Americans Are Moving To High-Opportunity Cities

Written by Cullum Clark, Director of the George W. Bush Institute-SMU Economic Growth Initiative Posted On Thursday, 30 September 2021 00:00

Americans are moving to the Sun Belt, Pacific Northwest, Great Plains, and Mountain states in droves, and it’s not just for the nice weather and scenery.

Growth-friendly policies, affordability, and high quality of life have combined to produce many “cities of opportunity” from North Carolina to Arizona and from Colorado to Washington, according to research from the George W. Bush Institute-SMU Economic Growth Initiative.

The large metro areas of Texas and Florida have led the way in gaining new residents over the last decade. Austin, Texas, and Tampa, Florida, are well-known success stories, as are Raleigh, North Carolina, and Nashville, Tennessee. But perhaps more interesting, smaller places like Spokane, Washington; Sioux Falls, South Dakota; and Fort Collins, Colorado, also rank highly on economic opportunity measures and have seen significant inbound migration since 2010. 

What the top-performing metros have in common, according to our research, is that they all offer above-average living standards and upward mobility for the people who live there. And millions of Americans are voting with their feet and moving to these high opportunity places, according to the latest Census data on domestic migration, which mostly excludes the effects of the pandemic.

Affordability, attractive quality-of-life features, and strong social capital – the trust and connectedness among people that makes a community tick – all draw new residents to high-opportunity cities. So do growth friendly business and land-use rules. Places that don’t have these attributes have experienced net outbound migration and population declines.

The divide has been especially stark among large and mid-sized metros. Of the 250 largest metro areas defined by the Census Bureau, about half – 130 – are attracting residents from elsewhere in the country, while the rest experienced substantial net outflows over the last decade.

The hottest metros have many common geographic and economic traits: They are mostly in just 16 states stretching across the Sun Belt and the Northwest. That includes 58 of the 62 metros in the top quarter nationally for domestic migration, based on a calculation of net inflows as a percentage of 2010 population. On that basis, in-migration over the decade added 19.8% to Austin’s population and 14.5% to Raleigh’s.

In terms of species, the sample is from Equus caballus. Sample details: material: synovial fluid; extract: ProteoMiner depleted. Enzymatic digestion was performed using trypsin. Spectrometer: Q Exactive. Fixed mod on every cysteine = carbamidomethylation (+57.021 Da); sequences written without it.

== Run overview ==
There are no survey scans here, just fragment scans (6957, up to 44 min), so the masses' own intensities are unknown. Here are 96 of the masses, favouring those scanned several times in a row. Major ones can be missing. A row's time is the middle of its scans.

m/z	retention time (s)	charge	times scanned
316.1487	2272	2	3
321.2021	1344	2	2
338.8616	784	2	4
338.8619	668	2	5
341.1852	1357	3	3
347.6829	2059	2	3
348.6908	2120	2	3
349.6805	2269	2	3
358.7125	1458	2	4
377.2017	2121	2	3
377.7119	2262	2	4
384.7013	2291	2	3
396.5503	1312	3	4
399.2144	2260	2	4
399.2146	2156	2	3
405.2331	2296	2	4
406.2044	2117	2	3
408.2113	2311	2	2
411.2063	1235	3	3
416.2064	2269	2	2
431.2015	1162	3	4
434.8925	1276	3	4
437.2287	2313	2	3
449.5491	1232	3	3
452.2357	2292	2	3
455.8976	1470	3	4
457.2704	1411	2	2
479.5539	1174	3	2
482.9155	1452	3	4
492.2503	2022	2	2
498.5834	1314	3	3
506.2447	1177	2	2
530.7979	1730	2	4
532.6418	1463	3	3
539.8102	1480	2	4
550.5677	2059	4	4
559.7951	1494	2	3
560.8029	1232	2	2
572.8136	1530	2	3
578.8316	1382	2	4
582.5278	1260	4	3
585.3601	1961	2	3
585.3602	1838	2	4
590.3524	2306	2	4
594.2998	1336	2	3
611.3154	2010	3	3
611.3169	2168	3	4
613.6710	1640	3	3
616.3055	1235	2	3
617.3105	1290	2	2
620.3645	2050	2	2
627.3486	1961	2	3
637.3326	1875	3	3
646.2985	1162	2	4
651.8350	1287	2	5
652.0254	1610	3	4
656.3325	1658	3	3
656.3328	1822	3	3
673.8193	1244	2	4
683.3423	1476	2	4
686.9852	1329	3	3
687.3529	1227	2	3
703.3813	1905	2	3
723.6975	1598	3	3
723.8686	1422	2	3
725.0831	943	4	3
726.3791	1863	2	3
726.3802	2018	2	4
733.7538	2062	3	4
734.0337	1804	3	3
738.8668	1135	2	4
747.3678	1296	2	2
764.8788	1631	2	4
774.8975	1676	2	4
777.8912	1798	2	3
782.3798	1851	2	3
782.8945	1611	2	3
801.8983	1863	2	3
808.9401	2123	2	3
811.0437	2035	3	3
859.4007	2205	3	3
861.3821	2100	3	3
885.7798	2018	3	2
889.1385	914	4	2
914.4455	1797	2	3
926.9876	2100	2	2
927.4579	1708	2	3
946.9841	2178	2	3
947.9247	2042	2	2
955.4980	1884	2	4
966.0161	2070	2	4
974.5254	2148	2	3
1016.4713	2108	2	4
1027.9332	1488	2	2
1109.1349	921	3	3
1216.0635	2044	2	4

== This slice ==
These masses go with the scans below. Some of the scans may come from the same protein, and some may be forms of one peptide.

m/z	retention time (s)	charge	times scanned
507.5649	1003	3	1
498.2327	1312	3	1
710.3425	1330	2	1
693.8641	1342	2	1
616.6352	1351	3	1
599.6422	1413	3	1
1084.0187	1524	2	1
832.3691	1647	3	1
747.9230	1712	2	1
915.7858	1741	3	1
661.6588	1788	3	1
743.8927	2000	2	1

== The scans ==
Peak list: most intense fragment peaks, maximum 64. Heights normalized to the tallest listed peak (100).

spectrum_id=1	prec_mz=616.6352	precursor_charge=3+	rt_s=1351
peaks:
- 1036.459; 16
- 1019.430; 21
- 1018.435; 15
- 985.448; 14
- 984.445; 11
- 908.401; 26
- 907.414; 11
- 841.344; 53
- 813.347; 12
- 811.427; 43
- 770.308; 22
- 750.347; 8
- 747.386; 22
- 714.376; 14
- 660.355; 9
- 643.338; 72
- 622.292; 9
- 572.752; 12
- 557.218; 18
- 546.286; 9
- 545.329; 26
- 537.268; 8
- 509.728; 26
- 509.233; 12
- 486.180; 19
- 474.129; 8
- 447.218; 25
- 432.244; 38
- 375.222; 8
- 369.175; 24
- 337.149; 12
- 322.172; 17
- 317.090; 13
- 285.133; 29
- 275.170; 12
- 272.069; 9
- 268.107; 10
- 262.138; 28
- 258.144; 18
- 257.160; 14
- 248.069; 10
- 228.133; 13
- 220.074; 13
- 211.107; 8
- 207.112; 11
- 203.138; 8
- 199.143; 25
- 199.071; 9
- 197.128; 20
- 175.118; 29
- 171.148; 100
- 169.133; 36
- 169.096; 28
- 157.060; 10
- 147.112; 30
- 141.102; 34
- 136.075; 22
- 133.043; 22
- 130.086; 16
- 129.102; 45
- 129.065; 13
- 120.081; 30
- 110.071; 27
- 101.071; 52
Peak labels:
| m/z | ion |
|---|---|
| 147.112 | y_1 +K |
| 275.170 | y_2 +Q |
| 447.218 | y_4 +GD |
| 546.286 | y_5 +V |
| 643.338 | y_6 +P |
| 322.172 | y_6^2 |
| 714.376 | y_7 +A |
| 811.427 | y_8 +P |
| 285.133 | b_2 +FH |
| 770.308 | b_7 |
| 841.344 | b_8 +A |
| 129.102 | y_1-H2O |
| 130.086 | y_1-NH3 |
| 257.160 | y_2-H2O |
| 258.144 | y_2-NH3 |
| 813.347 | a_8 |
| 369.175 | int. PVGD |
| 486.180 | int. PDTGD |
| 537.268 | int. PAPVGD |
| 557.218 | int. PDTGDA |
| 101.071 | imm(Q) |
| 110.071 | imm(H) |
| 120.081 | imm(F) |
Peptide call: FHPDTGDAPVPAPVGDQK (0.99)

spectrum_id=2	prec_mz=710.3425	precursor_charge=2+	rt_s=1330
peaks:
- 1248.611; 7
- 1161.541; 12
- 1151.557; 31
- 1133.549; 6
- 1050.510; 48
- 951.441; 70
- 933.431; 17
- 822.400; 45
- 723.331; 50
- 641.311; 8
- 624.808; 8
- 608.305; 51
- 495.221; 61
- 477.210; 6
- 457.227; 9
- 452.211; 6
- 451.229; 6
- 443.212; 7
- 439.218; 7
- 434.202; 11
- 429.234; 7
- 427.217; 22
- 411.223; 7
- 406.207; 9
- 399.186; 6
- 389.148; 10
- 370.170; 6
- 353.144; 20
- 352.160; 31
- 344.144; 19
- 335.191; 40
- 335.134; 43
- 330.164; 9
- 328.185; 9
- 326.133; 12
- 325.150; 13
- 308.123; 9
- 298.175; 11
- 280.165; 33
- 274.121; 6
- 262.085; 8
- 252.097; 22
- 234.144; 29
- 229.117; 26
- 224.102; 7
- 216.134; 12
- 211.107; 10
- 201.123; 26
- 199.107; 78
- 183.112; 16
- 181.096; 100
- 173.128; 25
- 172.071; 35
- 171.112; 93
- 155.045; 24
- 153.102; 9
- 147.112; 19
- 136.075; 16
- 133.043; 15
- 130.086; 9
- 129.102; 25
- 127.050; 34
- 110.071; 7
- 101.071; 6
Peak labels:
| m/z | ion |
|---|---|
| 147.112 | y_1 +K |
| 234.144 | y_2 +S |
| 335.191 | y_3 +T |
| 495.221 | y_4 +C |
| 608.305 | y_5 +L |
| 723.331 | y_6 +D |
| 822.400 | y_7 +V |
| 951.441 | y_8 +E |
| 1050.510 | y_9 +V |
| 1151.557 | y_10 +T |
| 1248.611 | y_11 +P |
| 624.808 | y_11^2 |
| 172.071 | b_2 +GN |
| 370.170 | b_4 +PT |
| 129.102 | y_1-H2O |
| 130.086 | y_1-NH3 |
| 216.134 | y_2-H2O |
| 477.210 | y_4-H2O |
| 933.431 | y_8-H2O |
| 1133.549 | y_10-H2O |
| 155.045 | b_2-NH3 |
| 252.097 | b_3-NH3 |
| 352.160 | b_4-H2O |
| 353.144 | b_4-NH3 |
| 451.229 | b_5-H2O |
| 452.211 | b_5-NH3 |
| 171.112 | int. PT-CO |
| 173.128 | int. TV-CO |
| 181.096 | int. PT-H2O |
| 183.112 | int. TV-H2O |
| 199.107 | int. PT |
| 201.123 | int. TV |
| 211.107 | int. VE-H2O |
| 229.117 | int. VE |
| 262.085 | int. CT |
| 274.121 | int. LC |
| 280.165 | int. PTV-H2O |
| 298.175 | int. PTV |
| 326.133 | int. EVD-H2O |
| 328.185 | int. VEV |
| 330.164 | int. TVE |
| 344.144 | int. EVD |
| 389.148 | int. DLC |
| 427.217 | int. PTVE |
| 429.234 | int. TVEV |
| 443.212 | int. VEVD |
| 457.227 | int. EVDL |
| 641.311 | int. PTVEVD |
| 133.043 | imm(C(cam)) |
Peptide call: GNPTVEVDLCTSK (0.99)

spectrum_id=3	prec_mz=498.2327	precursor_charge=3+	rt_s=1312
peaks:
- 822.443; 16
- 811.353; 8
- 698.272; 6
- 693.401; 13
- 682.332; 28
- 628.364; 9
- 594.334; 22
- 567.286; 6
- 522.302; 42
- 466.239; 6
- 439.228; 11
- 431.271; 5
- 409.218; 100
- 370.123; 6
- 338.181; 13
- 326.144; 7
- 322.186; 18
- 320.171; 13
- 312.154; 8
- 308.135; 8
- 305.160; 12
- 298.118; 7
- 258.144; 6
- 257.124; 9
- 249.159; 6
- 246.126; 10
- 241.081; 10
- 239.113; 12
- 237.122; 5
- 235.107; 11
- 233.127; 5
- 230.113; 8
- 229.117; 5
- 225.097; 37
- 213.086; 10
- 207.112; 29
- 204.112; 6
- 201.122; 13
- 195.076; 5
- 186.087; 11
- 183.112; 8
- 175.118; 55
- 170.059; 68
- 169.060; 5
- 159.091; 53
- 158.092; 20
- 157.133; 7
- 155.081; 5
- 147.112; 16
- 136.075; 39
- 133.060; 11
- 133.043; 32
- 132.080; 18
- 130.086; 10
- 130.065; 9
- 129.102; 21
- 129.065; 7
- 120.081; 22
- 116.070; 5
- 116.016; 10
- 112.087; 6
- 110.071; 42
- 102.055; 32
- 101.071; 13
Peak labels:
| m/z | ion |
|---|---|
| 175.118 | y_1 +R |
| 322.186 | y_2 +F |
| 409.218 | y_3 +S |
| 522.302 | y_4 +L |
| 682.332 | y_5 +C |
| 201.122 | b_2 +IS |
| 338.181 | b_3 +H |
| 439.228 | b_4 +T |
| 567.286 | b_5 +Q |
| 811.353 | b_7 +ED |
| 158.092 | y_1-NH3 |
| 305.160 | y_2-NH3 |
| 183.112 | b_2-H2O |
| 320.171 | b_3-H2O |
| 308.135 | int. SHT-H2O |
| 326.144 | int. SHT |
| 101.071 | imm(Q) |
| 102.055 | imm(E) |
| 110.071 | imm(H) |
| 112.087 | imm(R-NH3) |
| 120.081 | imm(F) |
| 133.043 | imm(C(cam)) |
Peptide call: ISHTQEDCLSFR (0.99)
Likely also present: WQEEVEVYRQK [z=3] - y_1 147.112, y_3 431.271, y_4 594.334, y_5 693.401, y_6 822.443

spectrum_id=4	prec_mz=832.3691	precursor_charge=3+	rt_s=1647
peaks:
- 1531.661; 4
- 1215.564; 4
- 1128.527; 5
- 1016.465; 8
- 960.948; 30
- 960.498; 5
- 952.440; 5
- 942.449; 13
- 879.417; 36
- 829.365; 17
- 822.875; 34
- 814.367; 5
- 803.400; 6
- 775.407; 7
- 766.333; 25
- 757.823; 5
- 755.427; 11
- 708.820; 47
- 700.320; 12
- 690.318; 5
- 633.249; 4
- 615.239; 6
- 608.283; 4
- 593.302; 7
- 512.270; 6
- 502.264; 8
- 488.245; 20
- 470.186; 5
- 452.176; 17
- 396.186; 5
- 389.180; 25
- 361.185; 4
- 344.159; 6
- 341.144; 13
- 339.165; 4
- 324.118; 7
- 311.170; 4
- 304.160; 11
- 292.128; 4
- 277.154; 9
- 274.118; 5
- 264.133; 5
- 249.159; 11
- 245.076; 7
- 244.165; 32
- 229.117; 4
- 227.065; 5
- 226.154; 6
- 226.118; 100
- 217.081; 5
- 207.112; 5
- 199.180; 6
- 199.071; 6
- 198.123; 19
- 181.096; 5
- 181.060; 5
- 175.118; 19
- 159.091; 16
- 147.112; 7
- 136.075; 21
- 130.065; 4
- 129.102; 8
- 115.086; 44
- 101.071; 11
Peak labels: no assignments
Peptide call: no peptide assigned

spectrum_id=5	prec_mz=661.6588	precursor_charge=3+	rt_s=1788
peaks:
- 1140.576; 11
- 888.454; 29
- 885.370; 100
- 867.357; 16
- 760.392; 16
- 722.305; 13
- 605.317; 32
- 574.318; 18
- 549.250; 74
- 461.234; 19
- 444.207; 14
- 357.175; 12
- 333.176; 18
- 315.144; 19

On the flip side, the metros that are losing the most people score lower on measures of opportunity. Many are in struggling regions like Appalachia, the Rust Belt, and the Rio Grande Valley – including 34 of the 62 metros ranking in the bottom 25% for net migration. But there are also more than a dozen large metros from the Northeast and the West Coast.

Of America’s 55 metros with more than 1 million people, the four with the largest net out-migration rates are New York, San Jose, Chicago, and Los Angeles. Net outflows amount to 8.8% of New York’s 2010 population and 6.8% of Los Angeles’s.

Although these are wealthy places by some standards, they score below average on the Bush Institute’s opportunity measures because sky-high housing prices and other policy failures hold back opportunity for all but the most highly skilled professionals in fields like technology and finance. The growth of remote working during the COVID-19 crisis has weakened the position of these metros further by loosening the tethers tying people to traditional workplaces.

What’s more, Americans are increasingly moving to urbanizing suburbs within high-opportunity metropolitan areas. More than half the 60 fastest-growing U.S. counties with population over 150,000 are suburban areas within large high-opportunity metros, while most core cities are seeing only modest expansion. 

These suburban localities are becoming job centers and performing all the functions of core cities. Think of booming areas like Collin and Fort Bend counties in Texas and cities like Cary, North Carolina, and Franklin, Tennessee. All are places that score high for living standards and upward mobility for ordinary people.

In sharp contrast, the struggle over the last decade has been hardest on America’s small cities: The 100 metro areas with the smallest population – out of 382 identified by the Census Bureau – have collectively lost 1.5 million people. And, overall, the share of Americans moving to a different county is at its lowest level on record, with studies showing that poor housing affordability is the chief obstacle blocking moves toward opportunity.

America needs more cities of opportunity, and the winners of the past decade are helping show the way.

j h cullum clark 2 2Cullum Clark is Director of the George W. Bush Institute-SMU Economic Growth Initiative.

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